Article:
Recently, there were some discussions on old folks homes and their usefulness. However, let us remove the stigmas and the 'unholy graces' of aged homes as these homes will become relevant as our population ages. I am not suggesting that we put our aged parents in old folks homes but I may, one day, choose to live in one by choice.
Singapore, like most Asian countries are less incline to contemplate the idea of putting our aged parents in old folks home due to our culture.
Apart from culture, there is also a bias view that old folks homes or nursing homes are dirty, unhygienic, a place for unwanted aged; at the other extreme, it is viewed as a place where the residents are waiting for their time to be up! (I shall use Aged homes as representative of old folks homes, nursing homes and the likes)
As procreation and migration decline and the aged increases, there will certainly be a need for nursing homes, not by choice but by circumstances. The working populace will be better off and more productively engage if the elderly are well taken cared of. Let us start now to address some misnomers;
Aged equals lame, unhealthy and useless - Aged homes are often seen as a place where the crippled, lame and unhealthy are housed. This is, at best, half truth. Being old does mean we are less mobile and agile, slower to react and may need some level of assistances but definitely not useless nor bedridden.
Unhygienic,dirty and smelly - These are practical issues that can be easily overcome. You do not find these problems in a 5-star hotel or resort!
Location - Most aged homes are located at 'isolated' areas, away from the prying eyes of society and its attendant hustle and bustle. Why? Maybe, because society does not want to display the less able and capable populace for all to see. Or, for practical reasons, the aged need a quieter and safer place to rest and have recreation.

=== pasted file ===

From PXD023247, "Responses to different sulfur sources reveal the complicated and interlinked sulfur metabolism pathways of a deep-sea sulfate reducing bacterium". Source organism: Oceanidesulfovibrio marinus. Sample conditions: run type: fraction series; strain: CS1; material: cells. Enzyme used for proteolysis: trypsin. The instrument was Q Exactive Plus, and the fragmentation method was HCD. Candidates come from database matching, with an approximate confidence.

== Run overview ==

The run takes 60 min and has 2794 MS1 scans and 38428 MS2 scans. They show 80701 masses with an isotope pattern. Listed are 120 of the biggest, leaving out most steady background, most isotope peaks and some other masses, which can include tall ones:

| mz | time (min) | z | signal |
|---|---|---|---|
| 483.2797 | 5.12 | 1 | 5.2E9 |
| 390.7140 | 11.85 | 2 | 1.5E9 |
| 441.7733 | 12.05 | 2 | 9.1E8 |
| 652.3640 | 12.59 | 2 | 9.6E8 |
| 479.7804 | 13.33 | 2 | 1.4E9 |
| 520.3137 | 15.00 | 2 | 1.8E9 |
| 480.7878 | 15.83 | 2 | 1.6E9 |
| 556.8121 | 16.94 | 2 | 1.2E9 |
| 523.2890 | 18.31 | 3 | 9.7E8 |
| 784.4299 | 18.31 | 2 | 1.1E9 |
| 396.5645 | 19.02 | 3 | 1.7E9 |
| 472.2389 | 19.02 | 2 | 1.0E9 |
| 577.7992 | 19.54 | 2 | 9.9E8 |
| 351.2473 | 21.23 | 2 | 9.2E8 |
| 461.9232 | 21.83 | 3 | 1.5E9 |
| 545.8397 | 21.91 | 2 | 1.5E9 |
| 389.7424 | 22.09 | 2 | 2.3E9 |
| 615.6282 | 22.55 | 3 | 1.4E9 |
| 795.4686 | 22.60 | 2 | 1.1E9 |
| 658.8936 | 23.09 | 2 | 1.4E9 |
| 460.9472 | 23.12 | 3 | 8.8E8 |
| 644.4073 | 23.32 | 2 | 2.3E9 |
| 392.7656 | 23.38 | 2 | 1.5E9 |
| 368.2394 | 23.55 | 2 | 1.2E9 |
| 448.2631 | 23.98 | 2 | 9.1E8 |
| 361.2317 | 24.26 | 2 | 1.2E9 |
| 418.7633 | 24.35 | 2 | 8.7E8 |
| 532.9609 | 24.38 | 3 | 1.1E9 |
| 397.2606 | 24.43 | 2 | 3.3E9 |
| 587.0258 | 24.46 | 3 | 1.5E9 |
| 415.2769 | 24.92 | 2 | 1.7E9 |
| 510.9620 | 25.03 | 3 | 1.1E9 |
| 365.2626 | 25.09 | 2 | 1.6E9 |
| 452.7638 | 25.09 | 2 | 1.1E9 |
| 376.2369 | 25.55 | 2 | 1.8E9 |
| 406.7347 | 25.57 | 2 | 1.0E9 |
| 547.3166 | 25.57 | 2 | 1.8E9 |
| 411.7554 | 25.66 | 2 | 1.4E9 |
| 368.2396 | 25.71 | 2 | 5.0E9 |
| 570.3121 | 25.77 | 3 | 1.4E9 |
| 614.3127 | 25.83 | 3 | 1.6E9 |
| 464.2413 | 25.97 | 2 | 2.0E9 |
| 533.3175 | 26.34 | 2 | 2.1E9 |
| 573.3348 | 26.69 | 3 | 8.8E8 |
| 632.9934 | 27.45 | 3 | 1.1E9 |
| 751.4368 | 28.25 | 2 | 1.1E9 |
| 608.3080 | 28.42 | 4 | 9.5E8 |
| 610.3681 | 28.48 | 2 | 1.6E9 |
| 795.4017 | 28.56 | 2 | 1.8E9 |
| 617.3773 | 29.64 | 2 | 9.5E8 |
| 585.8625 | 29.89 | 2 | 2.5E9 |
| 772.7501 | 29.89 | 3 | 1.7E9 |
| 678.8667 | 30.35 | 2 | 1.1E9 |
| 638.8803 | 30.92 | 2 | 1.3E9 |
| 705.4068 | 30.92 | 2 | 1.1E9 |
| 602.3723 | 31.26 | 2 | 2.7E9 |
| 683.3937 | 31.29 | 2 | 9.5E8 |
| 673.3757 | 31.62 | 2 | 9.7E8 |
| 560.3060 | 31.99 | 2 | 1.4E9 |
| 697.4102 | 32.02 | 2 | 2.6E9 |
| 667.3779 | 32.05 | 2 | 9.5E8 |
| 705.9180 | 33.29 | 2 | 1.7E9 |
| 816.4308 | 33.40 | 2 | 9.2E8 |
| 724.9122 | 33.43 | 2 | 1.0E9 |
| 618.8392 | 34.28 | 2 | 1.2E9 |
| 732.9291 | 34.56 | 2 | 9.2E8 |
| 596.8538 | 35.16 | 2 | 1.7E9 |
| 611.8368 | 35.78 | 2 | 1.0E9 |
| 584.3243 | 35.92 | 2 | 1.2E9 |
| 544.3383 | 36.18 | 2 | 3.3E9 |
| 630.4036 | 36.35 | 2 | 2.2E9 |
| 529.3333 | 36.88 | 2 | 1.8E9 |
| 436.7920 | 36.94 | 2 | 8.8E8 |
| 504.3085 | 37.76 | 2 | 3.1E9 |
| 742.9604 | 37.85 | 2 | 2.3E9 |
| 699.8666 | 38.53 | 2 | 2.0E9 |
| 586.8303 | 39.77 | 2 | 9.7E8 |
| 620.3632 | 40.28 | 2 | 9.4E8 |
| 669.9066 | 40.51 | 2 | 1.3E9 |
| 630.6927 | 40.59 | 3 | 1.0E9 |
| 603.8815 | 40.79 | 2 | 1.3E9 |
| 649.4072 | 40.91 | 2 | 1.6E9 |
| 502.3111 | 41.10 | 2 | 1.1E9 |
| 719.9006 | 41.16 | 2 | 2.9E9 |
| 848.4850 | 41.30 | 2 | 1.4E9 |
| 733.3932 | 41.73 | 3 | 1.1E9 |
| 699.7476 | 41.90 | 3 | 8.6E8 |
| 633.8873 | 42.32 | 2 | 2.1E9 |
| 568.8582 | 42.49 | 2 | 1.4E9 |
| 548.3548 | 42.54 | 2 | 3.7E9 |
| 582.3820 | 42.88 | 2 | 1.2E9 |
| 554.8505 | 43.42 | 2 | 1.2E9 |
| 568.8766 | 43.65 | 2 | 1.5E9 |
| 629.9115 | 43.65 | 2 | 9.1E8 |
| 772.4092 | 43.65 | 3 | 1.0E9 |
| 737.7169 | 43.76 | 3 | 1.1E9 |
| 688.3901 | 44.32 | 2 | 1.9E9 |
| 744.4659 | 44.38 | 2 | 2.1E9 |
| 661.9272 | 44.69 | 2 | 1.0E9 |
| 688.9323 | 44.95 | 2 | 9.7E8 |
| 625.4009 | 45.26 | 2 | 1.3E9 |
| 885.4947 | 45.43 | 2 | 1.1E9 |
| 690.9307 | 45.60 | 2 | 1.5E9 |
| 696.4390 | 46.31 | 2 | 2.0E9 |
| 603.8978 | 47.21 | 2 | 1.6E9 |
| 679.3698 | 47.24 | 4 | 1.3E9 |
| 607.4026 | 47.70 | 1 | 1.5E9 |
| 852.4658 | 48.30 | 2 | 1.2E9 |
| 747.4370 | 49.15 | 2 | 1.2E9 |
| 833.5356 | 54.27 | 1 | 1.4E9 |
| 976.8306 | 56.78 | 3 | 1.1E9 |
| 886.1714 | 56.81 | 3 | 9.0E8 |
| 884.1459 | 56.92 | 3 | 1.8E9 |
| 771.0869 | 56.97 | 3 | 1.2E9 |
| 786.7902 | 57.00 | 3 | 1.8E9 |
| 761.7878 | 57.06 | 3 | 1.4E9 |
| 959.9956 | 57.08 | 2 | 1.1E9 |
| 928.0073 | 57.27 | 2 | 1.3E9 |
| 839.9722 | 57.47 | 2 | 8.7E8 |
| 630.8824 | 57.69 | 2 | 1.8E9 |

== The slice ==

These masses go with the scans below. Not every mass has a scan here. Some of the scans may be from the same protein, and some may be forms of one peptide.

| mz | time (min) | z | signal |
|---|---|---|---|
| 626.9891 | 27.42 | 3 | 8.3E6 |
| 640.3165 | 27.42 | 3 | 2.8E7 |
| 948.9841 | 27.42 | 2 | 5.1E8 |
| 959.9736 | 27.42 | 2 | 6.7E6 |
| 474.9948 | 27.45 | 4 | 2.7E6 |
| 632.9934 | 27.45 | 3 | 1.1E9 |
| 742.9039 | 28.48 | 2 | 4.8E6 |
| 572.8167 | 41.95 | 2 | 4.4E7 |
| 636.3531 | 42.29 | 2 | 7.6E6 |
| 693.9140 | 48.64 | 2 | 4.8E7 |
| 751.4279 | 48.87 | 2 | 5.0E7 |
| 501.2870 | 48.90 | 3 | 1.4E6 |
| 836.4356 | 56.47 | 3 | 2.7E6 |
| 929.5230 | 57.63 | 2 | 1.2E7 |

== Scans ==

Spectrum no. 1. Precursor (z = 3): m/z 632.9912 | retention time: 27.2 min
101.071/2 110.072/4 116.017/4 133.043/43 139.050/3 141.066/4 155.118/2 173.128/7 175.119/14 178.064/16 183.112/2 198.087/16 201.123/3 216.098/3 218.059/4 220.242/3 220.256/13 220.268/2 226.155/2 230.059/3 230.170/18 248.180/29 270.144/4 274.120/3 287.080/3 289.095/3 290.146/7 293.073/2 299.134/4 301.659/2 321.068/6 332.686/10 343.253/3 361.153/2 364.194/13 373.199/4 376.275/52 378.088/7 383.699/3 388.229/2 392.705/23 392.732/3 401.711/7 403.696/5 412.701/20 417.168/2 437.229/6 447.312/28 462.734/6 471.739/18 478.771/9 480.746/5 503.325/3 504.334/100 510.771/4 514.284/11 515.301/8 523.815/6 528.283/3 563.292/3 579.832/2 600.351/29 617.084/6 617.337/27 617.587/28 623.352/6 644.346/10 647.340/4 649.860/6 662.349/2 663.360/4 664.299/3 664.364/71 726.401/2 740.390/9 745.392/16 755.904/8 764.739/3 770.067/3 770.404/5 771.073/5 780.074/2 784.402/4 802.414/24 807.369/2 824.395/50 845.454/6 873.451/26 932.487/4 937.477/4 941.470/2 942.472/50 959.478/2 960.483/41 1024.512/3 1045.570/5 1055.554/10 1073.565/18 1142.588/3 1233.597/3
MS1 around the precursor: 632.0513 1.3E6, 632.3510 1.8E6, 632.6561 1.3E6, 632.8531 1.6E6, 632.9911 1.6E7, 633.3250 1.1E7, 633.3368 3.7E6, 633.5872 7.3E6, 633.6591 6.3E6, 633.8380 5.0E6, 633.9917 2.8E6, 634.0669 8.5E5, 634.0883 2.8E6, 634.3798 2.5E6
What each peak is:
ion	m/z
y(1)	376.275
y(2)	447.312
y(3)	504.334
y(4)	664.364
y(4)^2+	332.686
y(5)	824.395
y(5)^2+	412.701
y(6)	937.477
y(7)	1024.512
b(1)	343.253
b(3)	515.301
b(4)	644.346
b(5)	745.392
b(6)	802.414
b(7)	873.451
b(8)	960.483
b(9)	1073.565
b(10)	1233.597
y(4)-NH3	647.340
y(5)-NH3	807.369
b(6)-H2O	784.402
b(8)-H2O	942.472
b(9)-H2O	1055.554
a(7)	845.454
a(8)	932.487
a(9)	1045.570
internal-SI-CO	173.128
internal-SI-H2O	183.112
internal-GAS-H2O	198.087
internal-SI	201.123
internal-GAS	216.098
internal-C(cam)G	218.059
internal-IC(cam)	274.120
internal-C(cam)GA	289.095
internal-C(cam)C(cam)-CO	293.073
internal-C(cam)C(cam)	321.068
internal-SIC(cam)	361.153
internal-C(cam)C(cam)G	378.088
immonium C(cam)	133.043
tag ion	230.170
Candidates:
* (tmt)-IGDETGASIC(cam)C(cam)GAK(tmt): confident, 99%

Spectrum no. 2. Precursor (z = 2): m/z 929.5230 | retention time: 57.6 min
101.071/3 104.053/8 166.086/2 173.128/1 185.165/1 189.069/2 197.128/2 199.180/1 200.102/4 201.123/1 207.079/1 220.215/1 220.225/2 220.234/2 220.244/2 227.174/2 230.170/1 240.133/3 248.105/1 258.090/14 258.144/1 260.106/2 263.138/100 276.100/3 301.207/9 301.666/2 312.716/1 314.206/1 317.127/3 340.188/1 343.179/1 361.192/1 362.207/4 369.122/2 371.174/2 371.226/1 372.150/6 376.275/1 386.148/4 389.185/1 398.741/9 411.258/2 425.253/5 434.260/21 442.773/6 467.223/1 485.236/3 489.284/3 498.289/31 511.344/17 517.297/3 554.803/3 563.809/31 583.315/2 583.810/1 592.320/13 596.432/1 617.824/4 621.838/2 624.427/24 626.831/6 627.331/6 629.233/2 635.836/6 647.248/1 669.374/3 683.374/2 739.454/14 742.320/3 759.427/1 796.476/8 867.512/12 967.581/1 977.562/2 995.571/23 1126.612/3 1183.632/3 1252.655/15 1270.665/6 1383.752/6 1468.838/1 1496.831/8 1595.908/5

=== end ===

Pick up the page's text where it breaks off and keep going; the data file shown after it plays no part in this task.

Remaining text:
If a country club can attract members so can a retirement village near a reservoir or our water catchment areas. Such social projects should not be profit centric. Besides, these concentration will allow services to sprout and cater to the aged such as convenience stores that break bulk and sell manageable quantities of vegetables, groceries and daily needs (as in Japan) to the localize community. I am sure the aged are environmental friendlier too.
It is ideal to have a childcare or even an orphanage near the aged home; where the aged can keep an eye on the kids and enjoy their company whilst the kids can tap on the wisdom of the aged and learn the values of lives.
Costs - The costs of stay can never be quantified in absolute dollar terms as the intangibles such as a healthy, happy aged populace also means less likelihood of falling ill, disruption to the younger, working population who are taxpayers and by extension carrying some costs of care and share.
Residence-of-last-resort - Aged homes must not be a dumping ground for unfilial children or a convenient place to put away aged parents for a fee. It is also not a final resting place whilst alive; unwanted and forgotten. The residents must be there by choice. Of course, there will be some who are there by circumstances but this should be the exception and not the norm.
Geriatric medicine - The provision of Geriatric medicine and care must be made more readily available and affordable.
Transport - Singapore still have a long way to go to make our transportation system and buildings user friendly to the aged and the physically challenged. There must be an equal opportunity to mobility and communication.
Growing old is as normal as breathing and having a meal when hungry. We must not harbour the thoughts of putting away our aged population but instead strive to make their living easier, happier and with respect.